I realise that I have already written a post on some aspect of Wentworth Woodhouse, Yorkshire, but there is something extremely attractive about this place. In anticipation of Dan Cruickshank’s The Country House Revealed episode on Wentworth Woodhouse, on 31st May (and because I might not have access to a television or computer next week) I wanted to jot down what I believe are crucial points relating to this specific house and its owners. These may be more amateurish in delivery than Cruickshank’s method, but my own studies on Wentworth Woodhouse have revealed some fantastic stories.
Currently the subject of a court hearing that must seem rather more contentious than others, Wentworth Woodhouse has played host to large elite families, politicians, teachers and students, a businessman, and a self-made architect. Unlike Dan Cruickshank’s previous case studies, Wentworth Woodhouse is better known thanks in the main to Catherine Bailey’s Black Diamonds which discusses the socio-economic circumstances of coal mining on the estate during the twentieth century. Most of Bailey’s book details the often strained relationships between the mine owners – the Earls Fitzwilliam – the local and governmental committees, and the local coal-mining families. Given that Black Diamonds has been well-received and is considered a good piece of scholarly reference, it’s high time the house itself received a bit more recognition.
I am reliant on several sources for Wentworth Woodhouse since no history of the house has been bound together in the same way a guidebook might present a single biography. This also means compromising on a lot of detail here. For greater discussion of the destructive mining processes and the social impact this had, then Black Diamonds is the best place to start. The focus here however, will be in two parts; the first on the house, and the second part on the families and owners of Wentworth Woodhouse.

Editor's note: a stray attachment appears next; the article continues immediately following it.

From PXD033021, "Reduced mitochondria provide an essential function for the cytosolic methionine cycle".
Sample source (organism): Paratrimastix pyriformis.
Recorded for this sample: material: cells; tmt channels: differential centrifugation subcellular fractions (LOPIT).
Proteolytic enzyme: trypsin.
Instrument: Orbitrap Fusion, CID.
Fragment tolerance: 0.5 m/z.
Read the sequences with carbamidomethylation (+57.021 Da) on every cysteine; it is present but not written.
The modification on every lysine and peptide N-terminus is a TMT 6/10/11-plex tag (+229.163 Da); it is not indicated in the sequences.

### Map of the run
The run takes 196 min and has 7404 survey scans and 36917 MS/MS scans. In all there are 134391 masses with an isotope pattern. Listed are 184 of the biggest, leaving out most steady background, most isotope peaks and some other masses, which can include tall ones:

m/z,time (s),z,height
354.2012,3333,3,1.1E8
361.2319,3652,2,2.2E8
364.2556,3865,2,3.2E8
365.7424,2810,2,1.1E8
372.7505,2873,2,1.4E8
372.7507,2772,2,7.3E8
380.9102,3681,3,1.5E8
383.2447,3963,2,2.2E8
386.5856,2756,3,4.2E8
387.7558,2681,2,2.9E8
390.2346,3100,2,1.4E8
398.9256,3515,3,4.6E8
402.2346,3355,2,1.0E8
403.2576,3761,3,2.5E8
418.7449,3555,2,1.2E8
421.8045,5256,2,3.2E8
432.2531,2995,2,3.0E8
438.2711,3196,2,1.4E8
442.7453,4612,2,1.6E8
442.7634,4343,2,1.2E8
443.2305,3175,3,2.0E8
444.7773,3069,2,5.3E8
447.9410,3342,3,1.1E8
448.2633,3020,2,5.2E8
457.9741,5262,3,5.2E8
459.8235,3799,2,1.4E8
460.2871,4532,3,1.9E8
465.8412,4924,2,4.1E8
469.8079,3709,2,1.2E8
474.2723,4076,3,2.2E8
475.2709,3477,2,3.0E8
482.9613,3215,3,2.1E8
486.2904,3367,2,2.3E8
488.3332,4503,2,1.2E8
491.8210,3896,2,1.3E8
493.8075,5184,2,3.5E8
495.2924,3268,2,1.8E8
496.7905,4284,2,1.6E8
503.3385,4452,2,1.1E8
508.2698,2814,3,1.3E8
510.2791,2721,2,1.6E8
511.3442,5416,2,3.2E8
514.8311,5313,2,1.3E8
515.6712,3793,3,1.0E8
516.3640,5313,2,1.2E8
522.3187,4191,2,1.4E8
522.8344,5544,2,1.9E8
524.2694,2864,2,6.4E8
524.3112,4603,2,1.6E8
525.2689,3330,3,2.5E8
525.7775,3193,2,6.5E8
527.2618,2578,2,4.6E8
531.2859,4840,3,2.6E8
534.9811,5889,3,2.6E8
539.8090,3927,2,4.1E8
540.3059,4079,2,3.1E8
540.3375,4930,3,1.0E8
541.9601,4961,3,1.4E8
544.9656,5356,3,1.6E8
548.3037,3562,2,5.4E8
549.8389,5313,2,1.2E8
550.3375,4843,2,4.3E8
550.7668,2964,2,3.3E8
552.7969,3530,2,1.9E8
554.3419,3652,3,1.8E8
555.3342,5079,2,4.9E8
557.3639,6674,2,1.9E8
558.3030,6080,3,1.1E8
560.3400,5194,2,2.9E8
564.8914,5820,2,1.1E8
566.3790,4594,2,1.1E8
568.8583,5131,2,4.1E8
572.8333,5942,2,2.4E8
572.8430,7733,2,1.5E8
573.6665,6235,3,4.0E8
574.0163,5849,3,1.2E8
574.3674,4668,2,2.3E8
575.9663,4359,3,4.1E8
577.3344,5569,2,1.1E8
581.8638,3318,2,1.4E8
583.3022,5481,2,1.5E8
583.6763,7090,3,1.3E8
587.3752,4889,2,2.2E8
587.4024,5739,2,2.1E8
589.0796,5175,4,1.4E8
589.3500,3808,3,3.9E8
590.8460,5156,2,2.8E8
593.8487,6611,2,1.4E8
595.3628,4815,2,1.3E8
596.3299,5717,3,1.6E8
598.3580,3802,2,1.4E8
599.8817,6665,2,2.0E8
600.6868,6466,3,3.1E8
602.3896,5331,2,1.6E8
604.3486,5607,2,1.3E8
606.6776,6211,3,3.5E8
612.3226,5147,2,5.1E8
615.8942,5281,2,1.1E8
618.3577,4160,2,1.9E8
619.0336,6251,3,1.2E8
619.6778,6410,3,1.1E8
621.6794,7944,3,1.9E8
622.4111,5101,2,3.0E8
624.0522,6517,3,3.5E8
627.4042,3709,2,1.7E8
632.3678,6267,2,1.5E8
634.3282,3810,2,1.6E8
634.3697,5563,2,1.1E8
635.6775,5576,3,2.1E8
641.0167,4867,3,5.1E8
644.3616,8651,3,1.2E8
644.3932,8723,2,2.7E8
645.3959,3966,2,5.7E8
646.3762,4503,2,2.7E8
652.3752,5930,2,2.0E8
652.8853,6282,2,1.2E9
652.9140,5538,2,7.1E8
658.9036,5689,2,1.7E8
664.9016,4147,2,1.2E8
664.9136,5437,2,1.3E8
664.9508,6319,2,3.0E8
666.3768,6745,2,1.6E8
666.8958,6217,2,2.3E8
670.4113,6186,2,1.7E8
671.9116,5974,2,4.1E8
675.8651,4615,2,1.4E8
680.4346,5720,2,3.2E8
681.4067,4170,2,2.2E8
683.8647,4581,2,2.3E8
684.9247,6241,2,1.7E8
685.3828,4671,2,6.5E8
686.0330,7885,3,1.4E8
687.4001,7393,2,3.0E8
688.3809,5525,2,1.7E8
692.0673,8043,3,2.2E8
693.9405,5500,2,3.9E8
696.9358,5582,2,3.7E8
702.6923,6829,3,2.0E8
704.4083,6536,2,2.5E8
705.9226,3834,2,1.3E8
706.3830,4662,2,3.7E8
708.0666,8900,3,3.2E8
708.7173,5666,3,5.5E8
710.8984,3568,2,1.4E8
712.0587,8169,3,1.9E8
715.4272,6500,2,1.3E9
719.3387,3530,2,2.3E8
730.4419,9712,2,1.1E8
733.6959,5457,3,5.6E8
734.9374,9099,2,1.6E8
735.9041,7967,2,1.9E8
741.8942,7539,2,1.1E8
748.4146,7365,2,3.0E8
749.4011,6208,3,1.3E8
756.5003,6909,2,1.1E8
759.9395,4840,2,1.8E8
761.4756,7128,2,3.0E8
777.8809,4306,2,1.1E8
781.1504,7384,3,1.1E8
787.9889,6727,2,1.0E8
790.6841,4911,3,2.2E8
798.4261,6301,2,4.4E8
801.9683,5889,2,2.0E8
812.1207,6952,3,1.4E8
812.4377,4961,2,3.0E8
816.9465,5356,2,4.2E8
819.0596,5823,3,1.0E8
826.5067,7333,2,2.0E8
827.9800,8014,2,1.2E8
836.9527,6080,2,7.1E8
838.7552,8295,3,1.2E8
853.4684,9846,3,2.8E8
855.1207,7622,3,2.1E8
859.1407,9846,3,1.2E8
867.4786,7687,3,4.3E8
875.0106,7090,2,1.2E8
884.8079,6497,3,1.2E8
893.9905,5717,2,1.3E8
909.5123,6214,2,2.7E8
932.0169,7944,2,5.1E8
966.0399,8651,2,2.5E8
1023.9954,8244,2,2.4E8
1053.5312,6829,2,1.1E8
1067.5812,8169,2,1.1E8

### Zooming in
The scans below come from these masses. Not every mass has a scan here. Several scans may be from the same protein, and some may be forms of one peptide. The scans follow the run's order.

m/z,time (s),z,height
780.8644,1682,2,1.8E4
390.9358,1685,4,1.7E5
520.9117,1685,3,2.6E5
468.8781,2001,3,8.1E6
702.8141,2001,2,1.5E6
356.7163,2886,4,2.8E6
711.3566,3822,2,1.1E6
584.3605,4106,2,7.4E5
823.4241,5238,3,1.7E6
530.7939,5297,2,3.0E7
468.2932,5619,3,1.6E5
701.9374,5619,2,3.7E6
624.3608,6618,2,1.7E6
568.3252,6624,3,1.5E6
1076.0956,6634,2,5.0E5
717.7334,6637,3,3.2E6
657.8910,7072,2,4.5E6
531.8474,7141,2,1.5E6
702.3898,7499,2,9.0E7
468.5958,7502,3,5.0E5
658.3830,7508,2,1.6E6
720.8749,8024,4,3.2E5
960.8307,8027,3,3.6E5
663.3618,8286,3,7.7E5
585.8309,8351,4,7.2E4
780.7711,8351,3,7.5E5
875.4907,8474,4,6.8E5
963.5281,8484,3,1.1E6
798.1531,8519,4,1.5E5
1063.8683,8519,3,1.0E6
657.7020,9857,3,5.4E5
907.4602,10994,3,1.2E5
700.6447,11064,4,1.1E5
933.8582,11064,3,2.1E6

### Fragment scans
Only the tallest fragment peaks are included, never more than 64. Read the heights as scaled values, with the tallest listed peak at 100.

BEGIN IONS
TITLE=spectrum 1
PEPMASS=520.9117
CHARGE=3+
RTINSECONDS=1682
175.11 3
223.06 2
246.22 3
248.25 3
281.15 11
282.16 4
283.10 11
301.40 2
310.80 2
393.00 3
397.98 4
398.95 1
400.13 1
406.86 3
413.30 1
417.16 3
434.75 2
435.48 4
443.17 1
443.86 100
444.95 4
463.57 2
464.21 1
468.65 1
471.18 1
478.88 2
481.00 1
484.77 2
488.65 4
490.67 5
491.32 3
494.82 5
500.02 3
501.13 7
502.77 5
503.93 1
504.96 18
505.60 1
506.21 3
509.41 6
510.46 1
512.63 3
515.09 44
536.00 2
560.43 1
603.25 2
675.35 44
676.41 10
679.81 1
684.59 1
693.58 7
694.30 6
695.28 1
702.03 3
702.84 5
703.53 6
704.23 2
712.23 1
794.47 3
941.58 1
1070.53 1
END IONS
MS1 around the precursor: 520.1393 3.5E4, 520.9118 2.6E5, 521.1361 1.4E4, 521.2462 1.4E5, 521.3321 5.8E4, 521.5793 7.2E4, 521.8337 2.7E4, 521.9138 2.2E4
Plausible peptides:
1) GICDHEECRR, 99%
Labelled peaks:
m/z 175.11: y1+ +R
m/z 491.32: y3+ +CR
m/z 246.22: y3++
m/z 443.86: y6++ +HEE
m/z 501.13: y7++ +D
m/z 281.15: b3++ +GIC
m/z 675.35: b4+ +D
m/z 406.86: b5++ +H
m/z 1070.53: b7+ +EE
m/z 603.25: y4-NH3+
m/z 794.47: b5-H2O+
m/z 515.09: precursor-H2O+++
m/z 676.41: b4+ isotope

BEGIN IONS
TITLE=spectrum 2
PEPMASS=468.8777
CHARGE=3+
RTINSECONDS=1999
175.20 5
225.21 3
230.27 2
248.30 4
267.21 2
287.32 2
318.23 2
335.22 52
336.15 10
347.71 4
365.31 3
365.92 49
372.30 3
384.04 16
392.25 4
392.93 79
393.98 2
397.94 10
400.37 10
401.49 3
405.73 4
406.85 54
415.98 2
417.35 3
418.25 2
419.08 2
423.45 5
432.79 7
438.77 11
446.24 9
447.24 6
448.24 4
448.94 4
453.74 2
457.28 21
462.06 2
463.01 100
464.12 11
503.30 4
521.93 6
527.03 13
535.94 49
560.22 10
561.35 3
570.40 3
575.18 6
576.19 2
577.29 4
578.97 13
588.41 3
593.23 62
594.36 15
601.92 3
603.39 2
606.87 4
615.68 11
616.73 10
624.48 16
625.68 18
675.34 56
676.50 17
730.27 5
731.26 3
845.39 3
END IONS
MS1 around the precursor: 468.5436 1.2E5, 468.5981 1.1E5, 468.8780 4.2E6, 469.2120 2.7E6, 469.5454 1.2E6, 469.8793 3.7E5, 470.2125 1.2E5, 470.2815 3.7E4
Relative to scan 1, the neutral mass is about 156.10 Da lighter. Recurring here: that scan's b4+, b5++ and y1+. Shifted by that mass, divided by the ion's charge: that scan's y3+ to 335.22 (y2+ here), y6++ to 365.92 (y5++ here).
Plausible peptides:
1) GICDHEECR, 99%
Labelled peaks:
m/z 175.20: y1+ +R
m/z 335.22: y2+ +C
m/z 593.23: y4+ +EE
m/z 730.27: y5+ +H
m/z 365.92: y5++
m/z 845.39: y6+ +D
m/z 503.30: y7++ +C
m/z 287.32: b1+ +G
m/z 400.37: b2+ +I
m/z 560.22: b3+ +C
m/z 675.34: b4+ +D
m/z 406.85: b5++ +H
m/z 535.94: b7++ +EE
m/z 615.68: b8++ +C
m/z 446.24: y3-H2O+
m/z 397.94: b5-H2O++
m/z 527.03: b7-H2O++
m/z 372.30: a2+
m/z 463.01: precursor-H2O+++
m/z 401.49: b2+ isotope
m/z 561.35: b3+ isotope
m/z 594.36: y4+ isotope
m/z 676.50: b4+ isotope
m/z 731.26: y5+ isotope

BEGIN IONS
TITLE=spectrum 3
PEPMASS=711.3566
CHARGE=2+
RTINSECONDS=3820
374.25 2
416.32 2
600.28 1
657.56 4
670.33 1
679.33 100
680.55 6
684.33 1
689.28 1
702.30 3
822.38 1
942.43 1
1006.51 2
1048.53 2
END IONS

Several authors including Marcus Binney have written articles on the house and its parkland for Country Life magazine. A few scholars have also produced comprehensive (yet unpublished) studies on the owners and their influences in political and socio-economic spheres (see references below). Arthur Young’s A Six Months Tour Through the North of England (1770) is also a fine contemporary source for eighteenth-century Wentworth Woodhouse relating the agricultural innovations on the estate.